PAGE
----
To summarize what has been discussed so far, there are twosources for the exceptional learning capacity of humans. The firstis the function of working memory as a general-purpose resourcethat allows for holding several mental representations simulta-neously for further manipulation. The second is the ancient corpusof the modularized core knowledge of space, quantities, and thephysical and social world. Working memory allows for theconnection of this knowledge to language, numerals, and othersymbol systems, which provides the basis for reasoning and theacquisition of knowledge in academic domains, if appropriatelearning opportunities are provided. Both resources are innate tohuman beings, but they are also sources of individual differences,as will be discussed in the following sections.

    LEARNING POTENTIALS ARE NOT ALIKE AMONG HUMANS:THE DIFFERENTIAL PERSPECTIVEIn the early twentieth century, a pragmatic need for predicting thelearning potential of individuals initiated the development ofstandardized tests. The Frenchman Alfred Binet, who held adegree in law, constructed problems designed to determinewhether children who did not meet certain school requirementssuffered from mental retardation or from behavioral distur-bances.44 He asked questions that still resemble items in todaysintelligence tests; children had to repeat simple sentences andseries of digits forwards and backwards as well as define wordssuch as house or money. They were asked in what respect a fly,an ant, a butterfly and a flea are alike, and they had to reproducedrawings from memory. William Stern, an early professor ofpsychology at the newly founded University of Hamburg/Germany, intended to quantify individual differences in intelli-gence during childhood and adolescence by developing the firstformula for the intelligence quotient (IQ):45 IQ =Mental age/chronological age*100. Mental age refers to the average test scorefor a particular age group; this means that a 6-year-old child wouldhave an IQ = 133 if their test score was equivalent to the meanscore achieved in the group of 8-year-olds. From adolescence on,however, the average mental age scores increasingly converge,and because of the linear increase in chronological age, the IQwould declinea trend that obviously does not match reality.Psychologists from the United States, specifically headed by the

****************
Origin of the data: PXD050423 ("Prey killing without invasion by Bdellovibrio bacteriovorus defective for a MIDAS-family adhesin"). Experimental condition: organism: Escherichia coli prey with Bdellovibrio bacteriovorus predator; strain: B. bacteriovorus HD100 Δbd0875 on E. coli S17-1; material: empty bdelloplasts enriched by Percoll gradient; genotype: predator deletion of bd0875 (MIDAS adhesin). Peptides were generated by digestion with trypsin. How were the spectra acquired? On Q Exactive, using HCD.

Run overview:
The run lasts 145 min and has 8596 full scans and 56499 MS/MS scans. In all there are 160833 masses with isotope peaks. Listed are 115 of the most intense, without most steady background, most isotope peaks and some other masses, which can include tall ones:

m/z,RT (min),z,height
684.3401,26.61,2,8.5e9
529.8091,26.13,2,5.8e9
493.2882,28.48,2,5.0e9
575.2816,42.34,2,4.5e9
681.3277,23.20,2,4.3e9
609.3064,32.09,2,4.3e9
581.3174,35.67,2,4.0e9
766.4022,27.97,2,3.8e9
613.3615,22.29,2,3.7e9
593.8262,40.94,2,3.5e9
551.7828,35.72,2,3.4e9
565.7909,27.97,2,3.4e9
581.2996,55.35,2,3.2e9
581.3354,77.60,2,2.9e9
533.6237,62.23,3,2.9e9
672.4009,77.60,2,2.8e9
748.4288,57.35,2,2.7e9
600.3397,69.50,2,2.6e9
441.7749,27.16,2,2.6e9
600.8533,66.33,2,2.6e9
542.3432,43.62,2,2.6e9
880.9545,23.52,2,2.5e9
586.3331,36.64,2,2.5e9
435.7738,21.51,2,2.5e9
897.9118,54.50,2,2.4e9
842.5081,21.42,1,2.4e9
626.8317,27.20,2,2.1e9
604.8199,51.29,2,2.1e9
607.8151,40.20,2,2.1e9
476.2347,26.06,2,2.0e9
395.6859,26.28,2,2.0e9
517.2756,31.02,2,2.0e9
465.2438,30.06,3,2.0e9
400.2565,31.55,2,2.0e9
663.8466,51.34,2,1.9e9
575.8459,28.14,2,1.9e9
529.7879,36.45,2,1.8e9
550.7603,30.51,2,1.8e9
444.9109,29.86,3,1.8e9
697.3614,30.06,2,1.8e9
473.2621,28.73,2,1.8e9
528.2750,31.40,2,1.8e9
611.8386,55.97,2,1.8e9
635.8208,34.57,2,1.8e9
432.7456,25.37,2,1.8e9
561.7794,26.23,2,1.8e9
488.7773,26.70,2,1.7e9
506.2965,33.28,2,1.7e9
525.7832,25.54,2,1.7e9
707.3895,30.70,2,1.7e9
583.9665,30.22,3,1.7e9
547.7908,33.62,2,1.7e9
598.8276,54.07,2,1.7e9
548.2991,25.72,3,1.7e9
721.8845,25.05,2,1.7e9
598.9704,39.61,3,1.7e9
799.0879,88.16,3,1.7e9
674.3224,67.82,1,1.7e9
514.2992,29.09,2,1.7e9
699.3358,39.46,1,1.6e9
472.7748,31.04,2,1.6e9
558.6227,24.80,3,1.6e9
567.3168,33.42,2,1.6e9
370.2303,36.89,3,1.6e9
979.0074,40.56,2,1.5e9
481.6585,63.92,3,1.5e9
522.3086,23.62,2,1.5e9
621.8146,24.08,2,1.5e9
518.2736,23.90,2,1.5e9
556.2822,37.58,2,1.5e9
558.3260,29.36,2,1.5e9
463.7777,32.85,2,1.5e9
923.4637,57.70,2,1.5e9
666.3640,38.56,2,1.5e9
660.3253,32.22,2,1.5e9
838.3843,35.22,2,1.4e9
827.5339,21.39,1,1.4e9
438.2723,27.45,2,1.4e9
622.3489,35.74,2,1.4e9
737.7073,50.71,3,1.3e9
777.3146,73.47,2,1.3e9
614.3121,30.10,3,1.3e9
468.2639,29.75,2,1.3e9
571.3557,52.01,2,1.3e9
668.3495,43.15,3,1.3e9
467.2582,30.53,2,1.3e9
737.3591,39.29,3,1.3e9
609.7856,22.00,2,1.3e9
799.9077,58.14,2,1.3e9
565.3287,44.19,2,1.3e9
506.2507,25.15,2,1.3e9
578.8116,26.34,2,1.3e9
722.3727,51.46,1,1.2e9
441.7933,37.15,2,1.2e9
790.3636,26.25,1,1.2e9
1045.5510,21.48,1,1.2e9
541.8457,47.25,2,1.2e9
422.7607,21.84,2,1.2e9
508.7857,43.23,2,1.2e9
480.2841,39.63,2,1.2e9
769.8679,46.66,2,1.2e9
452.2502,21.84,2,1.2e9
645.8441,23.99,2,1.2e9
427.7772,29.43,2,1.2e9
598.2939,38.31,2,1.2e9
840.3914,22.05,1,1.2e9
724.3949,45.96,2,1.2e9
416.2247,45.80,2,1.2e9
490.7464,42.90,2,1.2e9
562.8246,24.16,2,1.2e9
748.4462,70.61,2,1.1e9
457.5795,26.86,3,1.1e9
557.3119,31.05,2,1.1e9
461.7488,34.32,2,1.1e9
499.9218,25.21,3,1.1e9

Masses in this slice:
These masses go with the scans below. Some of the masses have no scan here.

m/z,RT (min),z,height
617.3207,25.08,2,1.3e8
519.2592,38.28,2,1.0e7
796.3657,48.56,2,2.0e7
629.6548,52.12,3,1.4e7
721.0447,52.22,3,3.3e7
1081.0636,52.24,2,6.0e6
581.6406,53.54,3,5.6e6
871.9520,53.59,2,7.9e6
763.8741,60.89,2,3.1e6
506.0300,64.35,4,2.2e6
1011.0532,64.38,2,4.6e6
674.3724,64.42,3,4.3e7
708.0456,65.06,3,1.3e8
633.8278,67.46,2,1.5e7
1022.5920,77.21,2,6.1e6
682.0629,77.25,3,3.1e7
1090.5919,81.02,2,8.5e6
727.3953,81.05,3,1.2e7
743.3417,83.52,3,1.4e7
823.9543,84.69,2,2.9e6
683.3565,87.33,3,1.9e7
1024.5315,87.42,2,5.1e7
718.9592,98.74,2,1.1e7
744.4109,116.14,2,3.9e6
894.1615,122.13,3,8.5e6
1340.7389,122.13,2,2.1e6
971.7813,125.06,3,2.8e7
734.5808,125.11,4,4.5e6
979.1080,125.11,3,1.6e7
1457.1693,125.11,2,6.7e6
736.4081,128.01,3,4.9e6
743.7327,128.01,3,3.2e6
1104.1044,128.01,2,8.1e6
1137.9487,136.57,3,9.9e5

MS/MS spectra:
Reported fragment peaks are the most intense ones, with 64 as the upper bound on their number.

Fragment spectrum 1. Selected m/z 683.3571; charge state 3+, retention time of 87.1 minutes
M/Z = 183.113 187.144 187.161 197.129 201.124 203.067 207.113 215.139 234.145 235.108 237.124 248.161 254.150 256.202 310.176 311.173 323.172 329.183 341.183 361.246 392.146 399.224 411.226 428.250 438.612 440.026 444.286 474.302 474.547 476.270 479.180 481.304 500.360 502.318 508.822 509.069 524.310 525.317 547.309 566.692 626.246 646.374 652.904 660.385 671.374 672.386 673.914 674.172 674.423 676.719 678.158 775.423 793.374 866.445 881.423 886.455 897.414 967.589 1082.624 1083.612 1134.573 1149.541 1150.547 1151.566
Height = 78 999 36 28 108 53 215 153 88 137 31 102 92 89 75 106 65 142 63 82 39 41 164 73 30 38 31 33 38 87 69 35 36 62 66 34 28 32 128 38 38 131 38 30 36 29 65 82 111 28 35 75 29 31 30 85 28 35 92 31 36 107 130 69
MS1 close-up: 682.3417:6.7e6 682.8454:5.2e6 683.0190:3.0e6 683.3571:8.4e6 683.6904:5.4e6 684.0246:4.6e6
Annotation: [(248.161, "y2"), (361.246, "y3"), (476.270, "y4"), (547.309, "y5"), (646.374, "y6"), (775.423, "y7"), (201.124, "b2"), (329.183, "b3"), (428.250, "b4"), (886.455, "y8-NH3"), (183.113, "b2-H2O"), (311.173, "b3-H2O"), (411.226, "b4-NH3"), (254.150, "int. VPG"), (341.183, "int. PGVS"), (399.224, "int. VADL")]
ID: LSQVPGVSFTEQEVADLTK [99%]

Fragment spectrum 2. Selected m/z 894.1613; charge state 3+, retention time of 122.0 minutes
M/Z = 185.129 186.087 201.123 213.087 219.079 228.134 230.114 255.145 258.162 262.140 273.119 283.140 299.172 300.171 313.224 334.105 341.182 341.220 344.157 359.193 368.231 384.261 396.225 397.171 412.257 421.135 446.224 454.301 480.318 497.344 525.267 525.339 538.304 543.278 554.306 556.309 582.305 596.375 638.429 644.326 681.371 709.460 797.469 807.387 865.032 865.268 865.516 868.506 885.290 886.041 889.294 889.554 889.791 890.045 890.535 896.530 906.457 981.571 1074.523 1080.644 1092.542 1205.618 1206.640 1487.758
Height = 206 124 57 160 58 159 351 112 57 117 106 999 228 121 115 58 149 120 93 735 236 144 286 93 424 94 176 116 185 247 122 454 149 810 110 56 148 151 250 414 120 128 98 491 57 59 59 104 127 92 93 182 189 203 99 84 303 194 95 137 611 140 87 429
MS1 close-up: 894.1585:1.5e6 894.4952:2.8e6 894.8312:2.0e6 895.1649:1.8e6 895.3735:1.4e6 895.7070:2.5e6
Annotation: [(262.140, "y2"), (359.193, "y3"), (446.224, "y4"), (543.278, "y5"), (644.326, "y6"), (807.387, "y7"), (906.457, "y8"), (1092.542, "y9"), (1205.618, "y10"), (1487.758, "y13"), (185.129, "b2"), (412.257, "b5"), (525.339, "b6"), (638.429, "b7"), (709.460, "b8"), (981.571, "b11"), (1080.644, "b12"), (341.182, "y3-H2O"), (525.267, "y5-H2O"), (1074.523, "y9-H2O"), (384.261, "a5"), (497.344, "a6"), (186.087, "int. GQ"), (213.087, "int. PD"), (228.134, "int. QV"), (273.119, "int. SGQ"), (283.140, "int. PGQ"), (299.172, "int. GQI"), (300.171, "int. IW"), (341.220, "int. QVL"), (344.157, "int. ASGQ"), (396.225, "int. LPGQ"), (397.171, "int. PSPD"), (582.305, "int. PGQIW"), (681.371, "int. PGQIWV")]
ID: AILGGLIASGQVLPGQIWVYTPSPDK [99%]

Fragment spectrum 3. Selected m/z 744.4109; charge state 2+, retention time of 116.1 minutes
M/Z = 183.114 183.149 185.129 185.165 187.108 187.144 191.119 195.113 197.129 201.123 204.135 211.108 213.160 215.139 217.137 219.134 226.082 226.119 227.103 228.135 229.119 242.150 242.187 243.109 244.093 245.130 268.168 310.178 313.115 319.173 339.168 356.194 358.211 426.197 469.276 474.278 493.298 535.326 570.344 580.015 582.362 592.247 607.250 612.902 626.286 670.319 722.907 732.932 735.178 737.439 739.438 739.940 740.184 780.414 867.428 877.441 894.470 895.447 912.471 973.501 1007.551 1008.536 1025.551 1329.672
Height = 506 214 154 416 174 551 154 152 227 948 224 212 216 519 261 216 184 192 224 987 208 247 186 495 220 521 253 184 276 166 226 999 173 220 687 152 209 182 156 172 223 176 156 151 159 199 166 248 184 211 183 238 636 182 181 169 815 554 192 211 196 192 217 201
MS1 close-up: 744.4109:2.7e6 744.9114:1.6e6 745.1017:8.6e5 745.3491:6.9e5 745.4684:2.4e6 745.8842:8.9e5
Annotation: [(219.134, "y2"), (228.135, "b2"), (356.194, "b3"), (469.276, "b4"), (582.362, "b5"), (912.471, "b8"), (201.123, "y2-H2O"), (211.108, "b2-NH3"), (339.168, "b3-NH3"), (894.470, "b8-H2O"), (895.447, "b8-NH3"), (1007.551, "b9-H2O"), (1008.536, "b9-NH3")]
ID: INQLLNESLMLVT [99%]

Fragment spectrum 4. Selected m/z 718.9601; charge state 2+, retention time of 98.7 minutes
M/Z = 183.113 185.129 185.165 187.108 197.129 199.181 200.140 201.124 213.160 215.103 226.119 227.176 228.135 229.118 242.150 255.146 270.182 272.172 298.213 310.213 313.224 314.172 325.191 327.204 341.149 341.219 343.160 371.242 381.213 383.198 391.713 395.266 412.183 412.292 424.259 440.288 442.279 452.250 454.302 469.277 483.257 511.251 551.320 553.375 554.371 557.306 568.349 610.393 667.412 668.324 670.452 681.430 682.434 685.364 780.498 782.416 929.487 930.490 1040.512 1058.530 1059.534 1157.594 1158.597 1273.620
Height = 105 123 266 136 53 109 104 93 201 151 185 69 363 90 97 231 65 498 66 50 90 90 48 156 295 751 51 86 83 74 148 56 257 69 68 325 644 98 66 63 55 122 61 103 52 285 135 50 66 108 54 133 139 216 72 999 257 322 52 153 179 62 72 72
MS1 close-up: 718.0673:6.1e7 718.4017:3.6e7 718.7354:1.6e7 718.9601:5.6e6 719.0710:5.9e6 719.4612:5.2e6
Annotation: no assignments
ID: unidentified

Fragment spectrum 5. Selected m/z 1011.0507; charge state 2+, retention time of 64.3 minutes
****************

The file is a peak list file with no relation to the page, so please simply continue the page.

Harvard and later Yale professor Robert Yerkes, decided to look ata persons score relative to other people of the same age group.The average test score was assigned to an IQ = 100 by convention,and an individuals actual score is compared to this value in termsof a standard deviation, an approach that has been retained tothis day. World War I pushed the development of non-verbalintelligence tests, which were used to select young maleimmigrants with poor English language skills for military service.46

    In the UK, the educational psychologist Cyril Burt promoted theuse of intelligence tests for assigning students to the higheracademic school tracks.47 Charles Spearman from the UniversityCollege London was among the first to focus on the correlationsbetween test items based on verbal, numerical, or visual-spatialcontent.48 The substantial correlations he found providedevidence for a general intelligence model (factor-g), which hasbeen confirmed in the following decades by numerous studiesperformed throughout the world.49